Just believe this old goat when I suggest that the first time builder would probably be much happier buying a set of current plans from a reputable boat designer. Some pretty good ones can be had for far less than $100.
I made most of the boat's individual parts on my balcony. It wasn't until I started assembling them in the driveway that a nearby apartment dweller stopped by for comment. He said that he thought I was a cabinet maker, and that all that tranquility robbing pre-construction woodworking, outside my apartment door, was just furniture making. He thought that those seemingly endless hours of raspy sawing and nettlesome pounding were for something more practical than a mere boat. He said that in the long run I'd probably be happier with an apartment load of newly fashioned furniture, rather than expend quality lumber on the boat; which to him seemed not well adapted for the Philippine Sea. He said that if, by chance, I were to consider building furniture at a reasonable price I might give him a call. In essence, it seemed that no matter how beautiful the partially constructed non-Banka craft sitting before him appeared, he would actually prefer that I use my considerable talents to make him a book case.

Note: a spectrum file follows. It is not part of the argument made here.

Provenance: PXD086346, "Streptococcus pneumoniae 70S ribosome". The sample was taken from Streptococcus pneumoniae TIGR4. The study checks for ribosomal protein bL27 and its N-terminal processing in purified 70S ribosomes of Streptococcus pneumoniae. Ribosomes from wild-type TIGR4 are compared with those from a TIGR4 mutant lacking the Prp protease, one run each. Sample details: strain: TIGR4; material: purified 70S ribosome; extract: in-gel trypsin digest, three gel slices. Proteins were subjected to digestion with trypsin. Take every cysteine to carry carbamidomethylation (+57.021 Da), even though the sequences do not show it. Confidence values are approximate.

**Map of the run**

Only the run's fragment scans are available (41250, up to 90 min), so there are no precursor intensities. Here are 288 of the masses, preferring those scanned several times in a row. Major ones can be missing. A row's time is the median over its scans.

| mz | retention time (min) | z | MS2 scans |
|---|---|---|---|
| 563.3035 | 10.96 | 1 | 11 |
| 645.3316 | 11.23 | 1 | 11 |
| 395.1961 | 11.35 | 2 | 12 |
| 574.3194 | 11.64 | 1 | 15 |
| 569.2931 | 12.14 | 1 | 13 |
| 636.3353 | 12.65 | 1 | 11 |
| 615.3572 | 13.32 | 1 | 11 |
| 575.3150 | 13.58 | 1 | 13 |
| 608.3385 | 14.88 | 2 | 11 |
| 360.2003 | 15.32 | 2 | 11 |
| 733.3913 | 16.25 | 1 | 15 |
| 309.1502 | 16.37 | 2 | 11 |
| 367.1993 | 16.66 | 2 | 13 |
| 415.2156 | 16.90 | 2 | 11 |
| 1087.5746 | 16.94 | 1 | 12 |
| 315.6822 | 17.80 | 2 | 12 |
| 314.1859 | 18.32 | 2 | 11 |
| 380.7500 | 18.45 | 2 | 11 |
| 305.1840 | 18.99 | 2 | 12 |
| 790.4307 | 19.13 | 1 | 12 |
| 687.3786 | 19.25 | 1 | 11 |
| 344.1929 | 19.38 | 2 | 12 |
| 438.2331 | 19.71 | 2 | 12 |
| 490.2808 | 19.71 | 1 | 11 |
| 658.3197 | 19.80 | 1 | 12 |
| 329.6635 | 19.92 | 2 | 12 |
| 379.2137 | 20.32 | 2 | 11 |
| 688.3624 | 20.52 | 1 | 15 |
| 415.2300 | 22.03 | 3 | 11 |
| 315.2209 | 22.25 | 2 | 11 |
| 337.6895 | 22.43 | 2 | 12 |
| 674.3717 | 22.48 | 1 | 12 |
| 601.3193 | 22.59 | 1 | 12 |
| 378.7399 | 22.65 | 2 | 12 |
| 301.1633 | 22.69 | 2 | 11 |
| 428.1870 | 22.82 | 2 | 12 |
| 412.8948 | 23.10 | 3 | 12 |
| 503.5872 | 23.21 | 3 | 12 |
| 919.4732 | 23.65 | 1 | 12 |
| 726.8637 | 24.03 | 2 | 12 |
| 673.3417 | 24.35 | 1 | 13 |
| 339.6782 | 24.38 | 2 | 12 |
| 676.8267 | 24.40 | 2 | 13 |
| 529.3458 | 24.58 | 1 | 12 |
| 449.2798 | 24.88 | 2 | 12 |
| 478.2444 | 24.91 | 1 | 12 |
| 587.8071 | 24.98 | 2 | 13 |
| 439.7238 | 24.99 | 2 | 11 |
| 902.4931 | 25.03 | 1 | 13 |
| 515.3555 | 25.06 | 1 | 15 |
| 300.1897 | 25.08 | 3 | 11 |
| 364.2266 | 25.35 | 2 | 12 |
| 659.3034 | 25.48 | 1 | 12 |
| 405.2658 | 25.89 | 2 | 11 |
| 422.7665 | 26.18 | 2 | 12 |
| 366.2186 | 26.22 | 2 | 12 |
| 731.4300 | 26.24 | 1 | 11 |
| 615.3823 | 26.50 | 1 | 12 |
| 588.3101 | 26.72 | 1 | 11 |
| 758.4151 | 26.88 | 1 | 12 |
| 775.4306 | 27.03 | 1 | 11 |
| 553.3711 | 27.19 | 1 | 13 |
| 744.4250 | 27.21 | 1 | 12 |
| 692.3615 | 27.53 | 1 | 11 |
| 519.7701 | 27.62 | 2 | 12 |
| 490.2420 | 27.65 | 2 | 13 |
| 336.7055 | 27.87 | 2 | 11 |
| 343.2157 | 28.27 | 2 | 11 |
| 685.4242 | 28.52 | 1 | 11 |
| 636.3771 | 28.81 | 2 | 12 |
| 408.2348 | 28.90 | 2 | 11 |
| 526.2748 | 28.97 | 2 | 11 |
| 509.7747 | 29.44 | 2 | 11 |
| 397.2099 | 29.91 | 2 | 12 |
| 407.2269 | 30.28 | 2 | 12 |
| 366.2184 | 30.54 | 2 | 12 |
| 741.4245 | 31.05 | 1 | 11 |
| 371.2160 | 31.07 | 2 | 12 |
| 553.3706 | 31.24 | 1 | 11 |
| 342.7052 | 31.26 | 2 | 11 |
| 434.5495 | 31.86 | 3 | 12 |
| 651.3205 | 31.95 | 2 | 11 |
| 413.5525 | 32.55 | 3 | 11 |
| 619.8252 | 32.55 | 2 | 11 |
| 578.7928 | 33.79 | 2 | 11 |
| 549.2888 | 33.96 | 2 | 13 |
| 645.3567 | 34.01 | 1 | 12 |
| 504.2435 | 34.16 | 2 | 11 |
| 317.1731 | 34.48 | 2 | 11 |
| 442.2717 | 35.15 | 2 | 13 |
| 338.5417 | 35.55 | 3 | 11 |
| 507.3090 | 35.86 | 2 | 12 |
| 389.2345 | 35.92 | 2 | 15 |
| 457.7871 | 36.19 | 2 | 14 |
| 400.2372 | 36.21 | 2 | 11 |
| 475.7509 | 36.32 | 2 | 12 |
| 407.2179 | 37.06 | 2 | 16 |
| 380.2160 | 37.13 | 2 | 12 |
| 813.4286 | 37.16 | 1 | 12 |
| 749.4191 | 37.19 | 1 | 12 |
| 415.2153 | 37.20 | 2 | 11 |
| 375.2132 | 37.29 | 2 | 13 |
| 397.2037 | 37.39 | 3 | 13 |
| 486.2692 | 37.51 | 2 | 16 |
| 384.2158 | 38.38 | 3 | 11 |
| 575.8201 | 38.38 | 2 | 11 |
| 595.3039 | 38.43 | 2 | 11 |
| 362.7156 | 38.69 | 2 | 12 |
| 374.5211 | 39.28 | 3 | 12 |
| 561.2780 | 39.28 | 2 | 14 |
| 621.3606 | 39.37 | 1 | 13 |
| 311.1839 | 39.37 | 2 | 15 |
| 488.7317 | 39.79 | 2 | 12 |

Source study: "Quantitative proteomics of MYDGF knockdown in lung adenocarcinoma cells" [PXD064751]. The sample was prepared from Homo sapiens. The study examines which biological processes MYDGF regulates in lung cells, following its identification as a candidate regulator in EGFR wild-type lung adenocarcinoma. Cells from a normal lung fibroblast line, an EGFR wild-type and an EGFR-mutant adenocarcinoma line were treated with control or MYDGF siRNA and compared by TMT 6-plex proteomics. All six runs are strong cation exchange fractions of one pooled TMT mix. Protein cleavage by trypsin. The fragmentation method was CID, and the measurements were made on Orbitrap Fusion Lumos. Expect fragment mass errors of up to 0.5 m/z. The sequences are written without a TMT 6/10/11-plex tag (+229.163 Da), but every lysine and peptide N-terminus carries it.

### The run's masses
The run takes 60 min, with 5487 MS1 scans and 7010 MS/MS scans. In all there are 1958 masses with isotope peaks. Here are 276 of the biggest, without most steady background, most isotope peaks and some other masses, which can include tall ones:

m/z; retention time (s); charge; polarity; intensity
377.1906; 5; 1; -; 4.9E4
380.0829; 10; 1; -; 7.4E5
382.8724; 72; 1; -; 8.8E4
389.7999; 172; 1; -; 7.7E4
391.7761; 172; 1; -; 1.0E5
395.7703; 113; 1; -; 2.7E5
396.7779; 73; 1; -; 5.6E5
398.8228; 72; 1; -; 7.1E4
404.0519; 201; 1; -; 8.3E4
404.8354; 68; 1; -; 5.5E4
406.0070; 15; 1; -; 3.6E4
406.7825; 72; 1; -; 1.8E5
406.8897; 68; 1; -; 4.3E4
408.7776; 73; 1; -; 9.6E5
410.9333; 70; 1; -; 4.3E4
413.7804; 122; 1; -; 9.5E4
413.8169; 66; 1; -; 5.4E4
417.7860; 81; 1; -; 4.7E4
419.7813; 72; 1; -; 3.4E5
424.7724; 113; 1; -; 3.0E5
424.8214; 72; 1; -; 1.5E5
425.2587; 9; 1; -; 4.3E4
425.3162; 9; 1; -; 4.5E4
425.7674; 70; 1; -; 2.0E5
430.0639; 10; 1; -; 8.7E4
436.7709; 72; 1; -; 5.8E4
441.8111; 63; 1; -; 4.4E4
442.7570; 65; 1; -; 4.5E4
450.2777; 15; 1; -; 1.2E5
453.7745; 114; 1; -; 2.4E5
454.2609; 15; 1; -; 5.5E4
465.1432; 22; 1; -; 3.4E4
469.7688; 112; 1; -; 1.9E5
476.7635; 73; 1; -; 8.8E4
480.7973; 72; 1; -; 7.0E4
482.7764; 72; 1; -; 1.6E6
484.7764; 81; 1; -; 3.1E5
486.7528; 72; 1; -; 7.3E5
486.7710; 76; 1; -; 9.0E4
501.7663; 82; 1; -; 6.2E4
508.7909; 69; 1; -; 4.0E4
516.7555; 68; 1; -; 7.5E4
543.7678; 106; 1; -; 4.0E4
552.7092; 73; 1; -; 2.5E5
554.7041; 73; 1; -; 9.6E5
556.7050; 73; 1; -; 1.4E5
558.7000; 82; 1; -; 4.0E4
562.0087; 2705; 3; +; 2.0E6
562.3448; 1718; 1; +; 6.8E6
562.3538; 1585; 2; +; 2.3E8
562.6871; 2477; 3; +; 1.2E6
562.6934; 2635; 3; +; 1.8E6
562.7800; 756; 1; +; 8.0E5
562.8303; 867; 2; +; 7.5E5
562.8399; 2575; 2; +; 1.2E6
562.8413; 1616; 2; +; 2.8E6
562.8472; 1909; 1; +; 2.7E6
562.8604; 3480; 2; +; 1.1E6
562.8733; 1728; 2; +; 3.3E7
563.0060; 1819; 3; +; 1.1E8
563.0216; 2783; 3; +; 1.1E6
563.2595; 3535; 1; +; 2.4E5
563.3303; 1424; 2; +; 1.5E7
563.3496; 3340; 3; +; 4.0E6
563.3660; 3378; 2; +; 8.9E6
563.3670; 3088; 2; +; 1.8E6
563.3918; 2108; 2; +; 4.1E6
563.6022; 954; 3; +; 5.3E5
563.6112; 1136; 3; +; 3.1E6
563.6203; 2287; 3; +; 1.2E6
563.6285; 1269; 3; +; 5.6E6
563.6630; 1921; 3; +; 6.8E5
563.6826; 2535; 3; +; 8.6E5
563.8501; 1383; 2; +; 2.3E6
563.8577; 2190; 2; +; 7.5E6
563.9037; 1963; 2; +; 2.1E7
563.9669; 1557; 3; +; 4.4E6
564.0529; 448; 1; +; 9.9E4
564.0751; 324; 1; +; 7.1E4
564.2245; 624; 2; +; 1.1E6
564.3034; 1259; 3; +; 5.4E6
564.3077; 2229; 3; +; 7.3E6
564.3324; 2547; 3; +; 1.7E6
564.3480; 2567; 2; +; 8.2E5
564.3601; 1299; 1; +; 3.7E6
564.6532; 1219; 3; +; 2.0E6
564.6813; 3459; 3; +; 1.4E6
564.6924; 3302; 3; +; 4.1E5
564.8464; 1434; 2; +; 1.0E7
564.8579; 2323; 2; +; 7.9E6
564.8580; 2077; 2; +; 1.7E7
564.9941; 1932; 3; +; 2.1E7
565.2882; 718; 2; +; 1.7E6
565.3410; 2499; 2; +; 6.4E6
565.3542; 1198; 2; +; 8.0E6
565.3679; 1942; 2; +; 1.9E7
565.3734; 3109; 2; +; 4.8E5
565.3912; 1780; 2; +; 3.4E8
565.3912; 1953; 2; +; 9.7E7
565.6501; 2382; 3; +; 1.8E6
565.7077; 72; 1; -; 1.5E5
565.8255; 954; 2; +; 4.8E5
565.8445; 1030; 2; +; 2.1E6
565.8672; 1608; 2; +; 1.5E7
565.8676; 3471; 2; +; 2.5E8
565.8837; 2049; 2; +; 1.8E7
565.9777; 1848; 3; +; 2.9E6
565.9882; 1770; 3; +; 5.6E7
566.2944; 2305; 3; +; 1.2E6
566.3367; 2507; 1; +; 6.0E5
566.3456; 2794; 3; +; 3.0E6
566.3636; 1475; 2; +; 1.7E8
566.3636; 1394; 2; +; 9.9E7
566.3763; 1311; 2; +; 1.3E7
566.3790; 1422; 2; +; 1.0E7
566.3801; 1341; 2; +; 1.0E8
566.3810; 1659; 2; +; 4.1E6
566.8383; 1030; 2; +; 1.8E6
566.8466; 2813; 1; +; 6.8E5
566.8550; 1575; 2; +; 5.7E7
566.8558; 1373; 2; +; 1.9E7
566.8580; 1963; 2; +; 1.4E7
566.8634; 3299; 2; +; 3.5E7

|The scene after hours of raspy sawing and nettlesome pounding
I must admit that I was taken back a bit. I have poured a generous number of calories into this project; over half of which were expended in processing the forms and strong-back now supporting the bow, transom, and chine stringers. Nevertheless, I consented to think about his offer, and mentioned that should I ever consider abandoning the trade from which I was semi-retire I would give him a ring. Although I appreciated his having recognized the structure in the driveway as a boat, I have serious doubts as to whether he has ever seen one constructed so diversely from the Banka examples floating around the islands. I am quite sure that he never encountered a locally built boat so well crafted. To be quite frank, the average Banka in these parts lasts but a few years. My unique craft should last more than two score.
Next time: Sourcing boat building supplies.